Last month we discussed the design element of flow as it pertains to the functional flow of a space. In this month’s Design 101 we will explore flow with an emphasis on aesthetic flow, or in other words, how easily the eye can move throughout a space. Good flow allows the eye to move effortlessly. Not so good flow causes the eye to have choppy movements which can leave a person feeling unsettled or disoriented.
First, I want to get something out on the table. Not everyone is as visually sensitive or affected by their surroundings as others. Take for example my husband who states he isn’t affected at all by what his surroundings look like. I on the other hand am very affected by my visual surroundings and I seek out spaces that feel peaceful and tranquil. Good flow helps create that peaceful, inviting indoor landscape.
Much of what makes a home feel visually cohesive is the repetition of color. Does this mean you have to paint the inside of your house all the same color? Nope, not at all!
What you can do is stick to a maximum of 3 or 4 colors (you can use any varying shades of those colors) and use them throughout your home. Soft whites and off- whites (as well as very pale colors) are easy on the eye and can be employed in any room (they don’t count as one of your 3-4 colors).
The most important thing to remember in creating visual flow in your home is that if you use a color in one room (with paint or accent pieces) make sure you have at least some of it in any of the adjoining rooms. See below how Lauren Leiss, interior designer extraordinaire, exemplifies this principle as she takes the bold hallway color and visually connects it to her clients bedroom by adding a pop of the same color in the bedside lamp.
Via Lauren Liess
Try looking at the picture and imagine the room without the lamp (you may have to put your hand up to the screen to cover it). If the color was not continued into the bedroom in some way the aesthetic flow would not be there and the space would feel more choppy and disjointed.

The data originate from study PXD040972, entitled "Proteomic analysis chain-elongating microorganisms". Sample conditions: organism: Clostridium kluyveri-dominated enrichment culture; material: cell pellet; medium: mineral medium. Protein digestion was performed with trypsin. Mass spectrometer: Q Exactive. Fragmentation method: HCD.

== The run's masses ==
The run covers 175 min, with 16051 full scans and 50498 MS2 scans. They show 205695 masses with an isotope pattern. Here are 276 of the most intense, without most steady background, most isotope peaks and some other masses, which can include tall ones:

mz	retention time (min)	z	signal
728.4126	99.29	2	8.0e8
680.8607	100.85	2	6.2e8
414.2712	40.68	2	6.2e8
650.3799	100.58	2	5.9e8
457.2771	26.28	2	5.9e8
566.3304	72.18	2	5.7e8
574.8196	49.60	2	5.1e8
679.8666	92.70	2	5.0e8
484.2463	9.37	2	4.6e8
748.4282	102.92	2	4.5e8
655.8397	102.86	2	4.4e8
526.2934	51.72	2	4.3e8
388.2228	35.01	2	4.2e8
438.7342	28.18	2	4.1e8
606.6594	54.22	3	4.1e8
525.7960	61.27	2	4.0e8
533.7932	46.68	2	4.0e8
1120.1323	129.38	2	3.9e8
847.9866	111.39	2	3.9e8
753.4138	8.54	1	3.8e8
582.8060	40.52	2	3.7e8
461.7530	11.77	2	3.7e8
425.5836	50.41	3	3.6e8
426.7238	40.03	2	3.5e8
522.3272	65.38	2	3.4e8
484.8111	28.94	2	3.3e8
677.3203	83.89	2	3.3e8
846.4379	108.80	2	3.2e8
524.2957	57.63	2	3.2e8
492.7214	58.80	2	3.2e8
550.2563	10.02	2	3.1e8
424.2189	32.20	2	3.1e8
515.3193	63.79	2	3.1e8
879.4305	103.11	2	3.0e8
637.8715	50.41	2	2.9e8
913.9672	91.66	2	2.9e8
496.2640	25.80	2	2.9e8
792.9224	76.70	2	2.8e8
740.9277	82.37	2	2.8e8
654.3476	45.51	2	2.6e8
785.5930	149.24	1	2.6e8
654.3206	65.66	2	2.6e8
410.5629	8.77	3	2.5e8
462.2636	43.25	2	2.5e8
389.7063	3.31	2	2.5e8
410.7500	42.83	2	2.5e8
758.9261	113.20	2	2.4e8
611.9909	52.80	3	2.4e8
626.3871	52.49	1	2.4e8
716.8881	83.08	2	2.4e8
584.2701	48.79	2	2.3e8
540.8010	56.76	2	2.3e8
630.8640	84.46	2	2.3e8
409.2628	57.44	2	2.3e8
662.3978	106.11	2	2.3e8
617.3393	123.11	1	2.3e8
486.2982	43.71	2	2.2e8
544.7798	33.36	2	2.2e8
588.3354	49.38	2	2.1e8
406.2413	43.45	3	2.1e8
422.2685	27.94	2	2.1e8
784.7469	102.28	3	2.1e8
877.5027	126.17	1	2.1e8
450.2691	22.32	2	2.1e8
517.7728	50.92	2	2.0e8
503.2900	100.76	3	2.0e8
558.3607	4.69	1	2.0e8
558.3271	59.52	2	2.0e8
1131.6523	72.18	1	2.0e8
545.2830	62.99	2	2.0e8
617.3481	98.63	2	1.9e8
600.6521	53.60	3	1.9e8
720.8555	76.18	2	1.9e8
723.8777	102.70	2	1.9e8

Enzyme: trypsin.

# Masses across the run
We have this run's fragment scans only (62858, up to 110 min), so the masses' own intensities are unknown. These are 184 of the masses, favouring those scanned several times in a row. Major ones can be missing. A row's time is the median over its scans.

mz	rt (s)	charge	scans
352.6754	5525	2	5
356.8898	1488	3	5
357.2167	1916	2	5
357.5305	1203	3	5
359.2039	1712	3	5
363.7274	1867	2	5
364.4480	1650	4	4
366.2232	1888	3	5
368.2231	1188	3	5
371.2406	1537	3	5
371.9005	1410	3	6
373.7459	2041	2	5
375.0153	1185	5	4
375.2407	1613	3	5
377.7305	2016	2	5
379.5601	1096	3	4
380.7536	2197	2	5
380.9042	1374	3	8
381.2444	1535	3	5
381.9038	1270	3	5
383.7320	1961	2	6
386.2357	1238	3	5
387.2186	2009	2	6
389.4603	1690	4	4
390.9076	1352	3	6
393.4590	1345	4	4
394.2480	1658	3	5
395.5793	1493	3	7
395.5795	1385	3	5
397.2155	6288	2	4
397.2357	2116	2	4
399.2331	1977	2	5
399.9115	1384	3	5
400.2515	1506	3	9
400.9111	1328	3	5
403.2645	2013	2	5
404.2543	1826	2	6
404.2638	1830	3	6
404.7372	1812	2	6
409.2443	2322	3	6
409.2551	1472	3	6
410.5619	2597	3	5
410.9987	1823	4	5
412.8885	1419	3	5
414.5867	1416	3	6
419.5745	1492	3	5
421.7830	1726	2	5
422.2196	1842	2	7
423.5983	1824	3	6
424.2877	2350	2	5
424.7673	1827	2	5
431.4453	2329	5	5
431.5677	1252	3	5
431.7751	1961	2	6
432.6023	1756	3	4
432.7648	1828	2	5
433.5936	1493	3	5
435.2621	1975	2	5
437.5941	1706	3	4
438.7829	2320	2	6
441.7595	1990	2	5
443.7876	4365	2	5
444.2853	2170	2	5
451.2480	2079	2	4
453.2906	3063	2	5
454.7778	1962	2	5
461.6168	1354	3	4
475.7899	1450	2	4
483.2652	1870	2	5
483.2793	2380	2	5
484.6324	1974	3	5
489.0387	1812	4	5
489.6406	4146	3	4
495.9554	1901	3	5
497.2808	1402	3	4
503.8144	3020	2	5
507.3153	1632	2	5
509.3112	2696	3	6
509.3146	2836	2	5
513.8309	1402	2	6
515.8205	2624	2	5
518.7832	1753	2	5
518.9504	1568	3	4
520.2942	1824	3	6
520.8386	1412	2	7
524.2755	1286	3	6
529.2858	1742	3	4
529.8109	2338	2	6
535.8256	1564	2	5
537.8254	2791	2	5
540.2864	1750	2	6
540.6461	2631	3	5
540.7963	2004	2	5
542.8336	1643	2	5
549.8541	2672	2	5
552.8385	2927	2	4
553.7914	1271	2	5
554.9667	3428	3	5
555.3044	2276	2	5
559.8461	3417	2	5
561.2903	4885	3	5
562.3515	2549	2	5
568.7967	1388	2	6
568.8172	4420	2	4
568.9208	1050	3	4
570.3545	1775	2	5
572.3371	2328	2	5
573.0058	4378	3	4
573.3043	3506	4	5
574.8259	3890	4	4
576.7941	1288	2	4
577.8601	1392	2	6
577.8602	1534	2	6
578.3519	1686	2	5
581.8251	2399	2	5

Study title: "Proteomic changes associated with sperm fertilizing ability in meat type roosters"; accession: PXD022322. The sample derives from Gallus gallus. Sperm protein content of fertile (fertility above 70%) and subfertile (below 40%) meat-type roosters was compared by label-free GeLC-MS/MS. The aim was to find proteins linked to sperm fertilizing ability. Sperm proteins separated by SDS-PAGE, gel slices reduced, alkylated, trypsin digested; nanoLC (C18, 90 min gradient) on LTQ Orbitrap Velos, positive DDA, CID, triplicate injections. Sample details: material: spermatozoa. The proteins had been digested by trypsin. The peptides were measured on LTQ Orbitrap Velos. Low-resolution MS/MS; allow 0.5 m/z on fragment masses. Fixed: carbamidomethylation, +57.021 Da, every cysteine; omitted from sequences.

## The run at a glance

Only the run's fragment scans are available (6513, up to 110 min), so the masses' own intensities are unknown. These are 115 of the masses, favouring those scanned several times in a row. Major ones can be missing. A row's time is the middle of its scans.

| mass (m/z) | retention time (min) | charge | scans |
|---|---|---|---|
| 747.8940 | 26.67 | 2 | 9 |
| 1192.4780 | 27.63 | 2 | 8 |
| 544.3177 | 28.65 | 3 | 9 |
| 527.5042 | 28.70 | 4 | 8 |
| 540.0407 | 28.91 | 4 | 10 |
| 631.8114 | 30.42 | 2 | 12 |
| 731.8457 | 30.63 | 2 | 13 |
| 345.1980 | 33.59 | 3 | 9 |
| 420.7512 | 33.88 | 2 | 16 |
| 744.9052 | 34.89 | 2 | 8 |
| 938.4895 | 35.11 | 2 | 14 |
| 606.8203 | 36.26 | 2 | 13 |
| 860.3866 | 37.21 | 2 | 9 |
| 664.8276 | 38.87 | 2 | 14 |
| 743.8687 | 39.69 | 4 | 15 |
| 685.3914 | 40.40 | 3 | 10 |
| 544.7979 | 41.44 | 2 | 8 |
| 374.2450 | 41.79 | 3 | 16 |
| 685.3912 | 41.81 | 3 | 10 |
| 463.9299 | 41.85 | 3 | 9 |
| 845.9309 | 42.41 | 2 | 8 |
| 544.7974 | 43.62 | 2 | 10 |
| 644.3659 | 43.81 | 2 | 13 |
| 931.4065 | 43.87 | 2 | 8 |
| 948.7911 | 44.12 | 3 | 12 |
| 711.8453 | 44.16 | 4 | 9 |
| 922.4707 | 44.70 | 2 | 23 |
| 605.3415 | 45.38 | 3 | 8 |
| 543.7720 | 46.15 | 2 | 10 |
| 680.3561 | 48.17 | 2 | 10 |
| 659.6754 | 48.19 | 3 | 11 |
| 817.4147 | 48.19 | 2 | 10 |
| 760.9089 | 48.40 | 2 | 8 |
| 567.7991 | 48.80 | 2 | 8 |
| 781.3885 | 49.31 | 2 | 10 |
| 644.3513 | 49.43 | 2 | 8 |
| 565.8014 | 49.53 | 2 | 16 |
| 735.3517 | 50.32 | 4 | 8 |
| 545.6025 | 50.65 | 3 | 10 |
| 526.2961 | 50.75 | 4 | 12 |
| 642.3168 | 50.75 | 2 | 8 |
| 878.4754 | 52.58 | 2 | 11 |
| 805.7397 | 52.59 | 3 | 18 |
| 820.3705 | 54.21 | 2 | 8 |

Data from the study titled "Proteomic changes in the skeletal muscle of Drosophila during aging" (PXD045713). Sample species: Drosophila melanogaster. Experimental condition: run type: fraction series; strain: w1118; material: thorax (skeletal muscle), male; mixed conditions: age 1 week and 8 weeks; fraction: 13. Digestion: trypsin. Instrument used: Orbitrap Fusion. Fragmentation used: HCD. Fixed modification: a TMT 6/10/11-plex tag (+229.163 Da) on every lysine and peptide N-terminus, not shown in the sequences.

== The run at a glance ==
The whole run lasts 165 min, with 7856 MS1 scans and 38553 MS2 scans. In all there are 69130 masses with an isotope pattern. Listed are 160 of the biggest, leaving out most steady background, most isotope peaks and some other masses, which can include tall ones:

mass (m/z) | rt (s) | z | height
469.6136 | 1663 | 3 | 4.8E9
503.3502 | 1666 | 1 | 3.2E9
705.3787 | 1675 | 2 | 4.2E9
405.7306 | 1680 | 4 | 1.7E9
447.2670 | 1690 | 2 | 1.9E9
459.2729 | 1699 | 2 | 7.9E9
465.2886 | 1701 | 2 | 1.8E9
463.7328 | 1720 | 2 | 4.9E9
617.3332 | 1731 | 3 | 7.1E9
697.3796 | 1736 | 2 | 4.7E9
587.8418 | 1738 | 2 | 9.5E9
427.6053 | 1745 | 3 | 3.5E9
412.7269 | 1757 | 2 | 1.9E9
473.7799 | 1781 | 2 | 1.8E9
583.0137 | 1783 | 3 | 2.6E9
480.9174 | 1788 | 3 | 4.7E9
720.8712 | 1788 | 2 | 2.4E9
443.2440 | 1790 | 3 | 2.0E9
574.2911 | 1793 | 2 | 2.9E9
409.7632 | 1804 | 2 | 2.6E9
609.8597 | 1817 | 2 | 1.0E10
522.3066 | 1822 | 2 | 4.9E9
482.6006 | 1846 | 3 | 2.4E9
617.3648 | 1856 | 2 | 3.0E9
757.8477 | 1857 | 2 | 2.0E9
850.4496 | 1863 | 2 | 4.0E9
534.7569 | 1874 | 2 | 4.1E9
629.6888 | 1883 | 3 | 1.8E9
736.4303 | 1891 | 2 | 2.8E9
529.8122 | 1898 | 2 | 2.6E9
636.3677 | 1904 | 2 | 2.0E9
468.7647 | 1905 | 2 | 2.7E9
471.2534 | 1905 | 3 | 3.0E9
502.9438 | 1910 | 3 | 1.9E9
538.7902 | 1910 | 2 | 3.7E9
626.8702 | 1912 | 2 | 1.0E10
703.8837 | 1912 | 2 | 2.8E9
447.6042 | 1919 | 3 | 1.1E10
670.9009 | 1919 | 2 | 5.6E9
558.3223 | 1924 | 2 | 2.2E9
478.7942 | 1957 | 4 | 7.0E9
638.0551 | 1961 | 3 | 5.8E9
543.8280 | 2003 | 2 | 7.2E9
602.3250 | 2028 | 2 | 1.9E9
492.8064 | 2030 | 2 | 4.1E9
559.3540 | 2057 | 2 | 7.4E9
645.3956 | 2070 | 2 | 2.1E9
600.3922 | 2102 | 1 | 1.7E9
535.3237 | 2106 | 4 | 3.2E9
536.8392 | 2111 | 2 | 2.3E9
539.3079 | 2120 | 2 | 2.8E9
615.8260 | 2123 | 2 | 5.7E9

Observe how well the home above flows across three areas (two rooms and a hallway). The three colors used throughout these spaces are blue, green, and brown. In the closest room varying shades of blue are used in the rug, in the decorative bowl, and in the lamps. Blue is carried into the next room as well. Can you spot where? Yep, it is on the ceiling.
Green is displayed in the rug as well as a backdrop to the stencil on the wall. Then it is employed in the next room in the chair colors and paint color on the wall. It is continued into the hall way as a backdrop to a new stenciled wall. The last color utilized to tie these three spaces together is brown. It can be found in the rug, in the stencil on the wall, in the decorative bowl, and on the bases of the lamps. In the next room brown is repeated in the chair legs and table and then continues into the hallway will another stencil.
Personally, it is easier for me to create flow by keeping hallways and foyers in an off white or very pale color since they are usually connected to several rooms. This way they act as a transitioning buffer as the eye move from room to room. It’s like when painting, before you start using a new color you clean your brush off in water. Likewise a soft neutral color can clean off the eye as the eye moves to a room with a different color scheme.
Our upstairs hallway is connected to 5 different rooms. From the hallway you can see into my sons’ room that is blue and red.
Into the Master bedroom and bathroom which are blues and tans.
Into the Nursery which boasts browns and blues (grays are can be lumped with blues and purples).
To a Kid’s Bathroom which is under construction but will primarily be blues and greens.
And to my Daughter’s Room which is mostly blues and pinks with a tiny bit of greens.
Ultimately what ties these spaces together is having the hallway that connects them a light neutral beige palette and using varying shades of blues in all of the rooms. Also believe it or not the browns, reds, and pinks I used in these rooms are actually closely related in color and can even be found on the same fan deck at times.
So in summary, when you are looking to create good visual flow in your home and spaces, stick to a maximum of 3 0r 4 colors and find ways to display varying shades of those color throughout your entire home. Remember to pay close attention to connecting rooms that adjoin. And feel free to use a light or off-white paint color as an avenue to cleaning off the visual palette when transitioning between two spaces with different color schemes.
I hope this Design 101 on visual flow has been helpful to you! If you are interested in studying a couple more homes where designers have demonstrated this principle click on the links here and here. Have a great day!:-)